How to Restore Old Oil Paintings

Updated February 21, 2017

If you have never restored an oil painting before, you may wish to take it to a professional painting restorer, particularly if the piece is valuable. If you'd prefer to restore the painting yourself, check to see if it was painted before or after 1940. According to the lifestyle web site Toffsworld (See Reference 1), an oil painting created after 1940 may not have a layer of varnish on it, while pre-1940 paintings are more likely to be coated in varnish. Whether a painting is varnished or not determines your course of action in restoration.

Restore an unvarnished oil painting by simply cleaning it. Remove the centres of about two to three loaves of white bread. Knead this bread so that it becomes "doughy."

Rub the bread very gently across the canvas. This gets rid of built-up dust. The painting should lighten gradually, while the bread becomes dark with accumulated dust. If the painting is soiled by more than just dust, it needs further cleaning.

Dampen a soft cloth and squeeze out excess water. Dab a small amount of dish detergent onto the cloth. Dab the cloth very gently onto the painting -- do not rub it. Start in an inconspicuous part of the painting and work your way over the canvas. Do not allow any excess water to stay on the canvas and stop immediately if you think you are damaging it.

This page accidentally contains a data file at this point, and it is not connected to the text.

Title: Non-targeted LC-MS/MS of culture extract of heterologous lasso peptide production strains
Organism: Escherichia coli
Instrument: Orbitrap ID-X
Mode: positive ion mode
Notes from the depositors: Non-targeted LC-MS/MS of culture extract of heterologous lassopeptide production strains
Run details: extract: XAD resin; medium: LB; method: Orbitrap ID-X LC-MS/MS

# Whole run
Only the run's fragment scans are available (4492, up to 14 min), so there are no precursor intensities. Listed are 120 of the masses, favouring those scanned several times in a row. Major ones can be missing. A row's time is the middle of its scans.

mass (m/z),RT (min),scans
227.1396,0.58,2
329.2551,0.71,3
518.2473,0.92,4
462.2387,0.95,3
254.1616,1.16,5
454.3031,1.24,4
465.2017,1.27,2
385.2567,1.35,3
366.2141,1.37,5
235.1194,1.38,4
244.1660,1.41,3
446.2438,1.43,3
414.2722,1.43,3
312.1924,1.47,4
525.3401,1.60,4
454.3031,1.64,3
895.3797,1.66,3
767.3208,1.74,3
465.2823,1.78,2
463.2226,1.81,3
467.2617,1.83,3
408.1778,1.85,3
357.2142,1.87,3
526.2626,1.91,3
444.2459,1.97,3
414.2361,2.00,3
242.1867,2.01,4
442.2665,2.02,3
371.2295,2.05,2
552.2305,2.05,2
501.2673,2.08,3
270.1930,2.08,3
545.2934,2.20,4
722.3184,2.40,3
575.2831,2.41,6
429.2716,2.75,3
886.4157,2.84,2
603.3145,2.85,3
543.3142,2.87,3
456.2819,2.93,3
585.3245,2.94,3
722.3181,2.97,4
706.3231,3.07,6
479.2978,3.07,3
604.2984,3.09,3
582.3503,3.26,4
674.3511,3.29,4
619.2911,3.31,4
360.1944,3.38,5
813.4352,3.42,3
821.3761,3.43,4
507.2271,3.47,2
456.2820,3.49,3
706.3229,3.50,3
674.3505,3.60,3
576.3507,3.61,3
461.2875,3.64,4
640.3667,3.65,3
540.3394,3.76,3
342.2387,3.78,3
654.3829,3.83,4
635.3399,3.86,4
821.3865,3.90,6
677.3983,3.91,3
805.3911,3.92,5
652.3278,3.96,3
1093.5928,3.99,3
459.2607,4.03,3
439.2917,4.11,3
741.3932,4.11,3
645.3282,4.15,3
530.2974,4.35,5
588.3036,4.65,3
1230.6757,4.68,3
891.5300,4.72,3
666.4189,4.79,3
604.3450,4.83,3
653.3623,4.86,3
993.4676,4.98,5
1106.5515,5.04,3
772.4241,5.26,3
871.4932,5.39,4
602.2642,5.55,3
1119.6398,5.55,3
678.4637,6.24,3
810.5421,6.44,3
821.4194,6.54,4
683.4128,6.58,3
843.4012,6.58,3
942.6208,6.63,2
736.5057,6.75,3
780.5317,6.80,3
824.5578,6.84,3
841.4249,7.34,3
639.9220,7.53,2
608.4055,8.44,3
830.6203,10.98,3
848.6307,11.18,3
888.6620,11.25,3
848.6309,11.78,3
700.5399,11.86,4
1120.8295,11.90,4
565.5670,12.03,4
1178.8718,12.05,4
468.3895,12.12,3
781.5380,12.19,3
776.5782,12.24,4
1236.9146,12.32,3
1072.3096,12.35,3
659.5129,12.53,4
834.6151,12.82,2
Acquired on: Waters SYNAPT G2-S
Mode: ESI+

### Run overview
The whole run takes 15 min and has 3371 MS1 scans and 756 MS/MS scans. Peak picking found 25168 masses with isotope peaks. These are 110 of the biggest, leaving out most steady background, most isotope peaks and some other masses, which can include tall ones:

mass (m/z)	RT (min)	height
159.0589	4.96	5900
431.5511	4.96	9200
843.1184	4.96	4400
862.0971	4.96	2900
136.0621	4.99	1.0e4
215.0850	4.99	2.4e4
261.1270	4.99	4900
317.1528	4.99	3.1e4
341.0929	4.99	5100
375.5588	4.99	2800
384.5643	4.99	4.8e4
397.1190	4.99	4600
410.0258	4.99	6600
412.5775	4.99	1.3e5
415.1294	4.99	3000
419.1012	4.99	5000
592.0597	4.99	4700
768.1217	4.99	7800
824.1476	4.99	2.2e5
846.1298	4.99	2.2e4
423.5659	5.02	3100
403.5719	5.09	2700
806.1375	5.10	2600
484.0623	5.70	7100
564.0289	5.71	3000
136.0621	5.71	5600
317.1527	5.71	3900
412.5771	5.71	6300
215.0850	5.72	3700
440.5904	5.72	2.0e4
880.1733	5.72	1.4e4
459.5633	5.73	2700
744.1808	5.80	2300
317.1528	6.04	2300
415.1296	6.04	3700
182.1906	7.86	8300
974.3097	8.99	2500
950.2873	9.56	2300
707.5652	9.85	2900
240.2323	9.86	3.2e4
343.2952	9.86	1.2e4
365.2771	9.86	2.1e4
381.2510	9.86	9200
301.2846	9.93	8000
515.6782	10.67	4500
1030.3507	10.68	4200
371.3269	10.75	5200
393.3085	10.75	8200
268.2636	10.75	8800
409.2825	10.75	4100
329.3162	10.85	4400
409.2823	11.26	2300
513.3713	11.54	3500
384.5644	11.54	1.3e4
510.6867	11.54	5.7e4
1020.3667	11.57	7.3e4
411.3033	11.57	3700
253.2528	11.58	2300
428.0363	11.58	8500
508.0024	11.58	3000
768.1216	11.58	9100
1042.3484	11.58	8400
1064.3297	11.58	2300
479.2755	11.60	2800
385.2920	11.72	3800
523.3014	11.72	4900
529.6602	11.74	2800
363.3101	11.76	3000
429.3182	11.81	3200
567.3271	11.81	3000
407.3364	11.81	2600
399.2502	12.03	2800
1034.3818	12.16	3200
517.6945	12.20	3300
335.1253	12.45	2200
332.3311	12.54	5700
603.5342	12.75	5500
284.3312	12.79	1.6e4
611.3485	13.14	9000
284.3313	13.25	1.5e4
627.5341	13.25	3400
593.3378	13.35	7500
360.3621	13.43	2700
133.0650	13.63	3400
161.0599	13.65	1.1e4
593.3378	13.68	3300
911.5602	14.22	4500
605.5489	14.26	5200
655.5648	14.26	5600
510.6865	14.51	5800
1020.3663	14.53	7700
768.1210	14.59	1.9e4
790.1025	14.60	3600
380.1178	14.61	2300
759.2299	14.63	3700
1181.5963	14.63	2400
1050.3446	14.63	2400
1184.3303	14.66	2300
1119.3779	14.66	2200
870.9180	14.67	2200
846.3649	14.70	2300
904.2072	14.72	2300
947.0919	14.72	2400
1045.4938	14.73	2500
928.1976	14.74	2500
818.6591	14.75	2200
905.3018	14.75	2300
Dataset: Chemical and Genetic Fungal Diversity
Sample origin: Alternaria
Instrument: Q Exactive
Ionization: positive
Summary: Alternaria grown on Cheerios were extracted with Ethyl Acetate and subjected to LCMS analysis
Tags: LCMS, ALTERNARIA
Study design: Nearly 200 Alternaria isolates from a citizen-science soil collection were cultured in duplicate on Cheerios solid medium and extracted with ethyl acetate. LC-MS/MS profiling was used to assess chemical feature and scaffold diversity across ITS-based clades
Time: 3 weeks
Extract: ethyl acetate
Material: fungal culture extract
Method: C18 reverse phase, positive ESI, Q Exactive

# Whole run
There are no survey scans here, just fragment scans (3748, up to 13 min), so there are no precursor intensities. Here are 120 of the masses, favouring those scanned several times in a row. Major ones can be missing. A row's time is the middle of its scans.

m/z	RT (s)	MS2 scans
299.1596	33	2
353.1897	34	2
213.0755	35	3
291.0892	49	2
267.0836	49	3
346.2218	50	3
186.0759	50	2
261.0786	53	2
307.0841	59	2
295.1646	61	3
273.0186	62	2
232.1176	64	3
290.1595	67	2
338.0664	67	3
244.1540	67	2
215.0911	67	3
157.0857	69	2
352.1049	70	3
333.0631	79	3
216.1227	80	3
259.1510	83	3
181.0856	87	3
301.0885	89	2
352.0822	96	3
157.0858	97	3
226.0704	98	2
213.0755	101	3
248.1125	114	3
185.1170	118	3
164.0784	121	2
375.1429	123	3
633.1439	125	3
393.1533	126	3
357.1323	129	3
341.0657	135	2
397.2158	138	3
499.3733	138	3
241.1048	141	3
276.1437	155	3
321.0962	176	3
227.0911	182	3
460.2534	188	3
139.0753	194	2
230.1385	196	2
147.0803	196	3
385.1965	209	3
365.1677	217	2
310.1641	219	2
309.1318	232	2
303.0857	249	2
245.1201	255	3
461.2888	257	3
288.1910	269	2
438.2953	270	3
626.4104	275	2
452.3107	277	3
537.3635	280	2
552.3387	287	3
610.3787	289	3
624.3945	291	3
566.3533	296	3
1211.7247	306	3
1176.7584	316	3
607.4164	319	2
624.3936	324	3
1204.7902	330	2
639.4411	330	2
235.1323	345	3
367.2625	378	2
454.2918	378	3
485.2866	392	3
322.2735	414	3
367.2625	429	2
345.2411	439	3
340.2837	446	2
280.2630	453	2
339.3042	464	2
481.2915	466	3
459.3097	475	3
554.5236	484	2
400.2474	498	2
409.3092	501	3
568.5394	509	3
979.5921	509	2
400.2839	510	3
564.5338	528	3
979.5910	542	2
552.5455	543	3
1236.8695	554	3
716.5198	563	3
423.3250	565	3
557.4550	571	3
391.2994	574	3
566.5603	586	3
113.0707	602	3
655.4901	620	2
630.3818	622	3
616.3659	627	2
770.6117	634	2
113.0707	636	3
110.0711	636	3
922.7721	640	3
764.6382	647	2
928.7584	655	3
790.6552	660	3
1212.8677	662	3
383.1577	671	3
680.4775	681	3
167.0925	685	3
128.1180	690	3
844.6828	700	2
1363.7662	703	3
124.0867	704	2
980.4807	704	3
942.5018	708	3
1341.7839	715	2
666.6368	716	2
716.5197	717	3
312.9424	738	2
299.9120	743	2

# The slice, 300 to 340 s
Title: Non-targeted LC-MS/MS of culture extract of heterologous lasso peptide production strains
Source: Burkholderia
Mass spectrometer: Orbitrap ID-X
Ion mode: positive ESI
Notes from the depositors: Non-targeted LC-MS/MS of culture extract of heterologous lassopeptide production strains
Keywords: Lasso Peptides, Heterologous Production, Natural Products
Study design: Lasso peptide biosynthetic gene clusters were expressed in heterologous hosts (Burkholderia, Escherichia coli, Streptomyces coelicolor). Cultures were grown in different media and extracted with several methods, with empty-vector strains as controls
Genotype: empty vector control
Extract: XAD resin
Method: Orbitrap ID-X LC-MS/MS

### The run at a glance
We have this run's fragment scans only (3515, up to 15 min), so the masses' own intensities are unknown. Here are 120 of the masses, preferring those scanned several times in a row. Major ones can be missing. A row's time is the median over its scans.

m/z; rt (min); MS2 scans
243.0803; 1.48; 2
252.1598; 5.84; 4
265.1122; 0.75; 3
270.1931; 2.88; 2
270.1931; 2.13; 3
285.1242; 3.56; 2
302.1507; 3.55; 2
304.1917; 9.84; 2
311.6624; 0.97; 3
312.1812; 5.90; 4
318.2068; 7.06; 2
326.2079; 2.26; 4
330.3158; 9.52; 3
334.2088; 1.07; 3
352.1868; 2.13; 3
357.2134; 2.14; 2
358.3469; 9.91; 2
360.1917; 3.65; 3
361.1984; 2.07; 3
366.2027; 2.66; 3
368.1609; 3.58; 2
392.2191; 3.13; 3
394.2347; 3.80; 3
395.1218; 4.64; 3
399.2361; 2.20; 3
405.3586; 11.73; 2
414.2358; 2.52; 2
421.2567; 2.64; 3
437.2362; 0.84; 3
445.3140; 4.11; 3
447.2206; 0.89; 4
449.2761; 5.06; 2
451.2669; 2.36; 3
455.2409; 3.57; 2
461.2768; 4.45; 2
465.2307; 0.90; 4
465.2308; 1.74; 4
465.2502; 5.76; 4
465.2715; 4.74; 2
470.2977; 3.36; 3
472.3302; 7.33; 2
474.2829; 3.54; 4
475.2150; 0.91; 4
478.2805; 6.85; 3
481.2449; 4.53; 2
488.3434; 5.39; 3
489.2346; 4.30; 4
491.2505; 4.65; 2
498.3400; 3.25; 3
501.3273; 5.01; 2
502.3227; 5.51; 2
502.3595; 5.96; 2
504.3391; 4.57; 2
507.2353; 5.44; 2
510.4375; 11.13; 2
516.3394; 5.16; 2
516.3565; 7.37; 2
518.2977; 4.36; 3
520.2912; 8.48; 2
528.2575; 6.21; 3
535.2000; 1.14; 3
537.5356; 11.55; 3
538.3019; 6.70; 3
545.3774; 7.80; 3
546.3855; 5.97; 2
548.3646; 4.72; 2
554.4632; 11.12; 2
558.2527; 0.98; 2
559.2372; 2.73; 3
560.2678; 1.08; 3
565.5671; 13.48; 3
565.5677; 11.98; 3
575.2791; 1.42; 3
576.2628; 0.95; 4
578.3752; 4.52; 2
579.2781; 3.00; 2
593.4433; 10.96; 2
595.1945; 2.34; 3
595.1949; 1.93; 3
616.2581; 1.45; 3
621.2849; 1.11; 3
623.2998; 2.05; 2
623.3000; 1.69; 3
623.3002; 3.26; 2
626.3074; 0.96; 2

Restore a varnished oil painting by removing the old layer of varnish. Use a solvent that removes varnishes (available in art supply stores). Apply the solvent gently with a cotton swab. Toffsworld (See Reference 1) recommends starting in a corner of the painting and checking for damage before moving on to the rest of the painting.

Add a new layer of varnish to the oil painting with a flat bristle brush. Apply a thin coat of varnish in even strokes. After you're finished, inspect your work. If the varnish appears uneven or insufficient, paint company Winsor & Newton (See Reference 2) recommends waiting 24 hours before applying a second coat of varnish.

Touch up any areas of damaged paint only after you have applied the new layer of varnish. If you make a mistake, this allows you to remove the new paint without interfering with the original painting. You may wish to take photographs of the painting before retouching the paint, to guide you as you work.

Things You'll Need

  • Bread
  • Cloth
  • Detergent
  • Solvent
  • Cotton swabs
  • Varnish
  • Brush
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About the Author

Catherine Chase is a professional writer specializing in history and health topics. Chase also covers finance, home improvement and gardening topics. She holds a Bachelor of Arts in American studies from Skidmore College.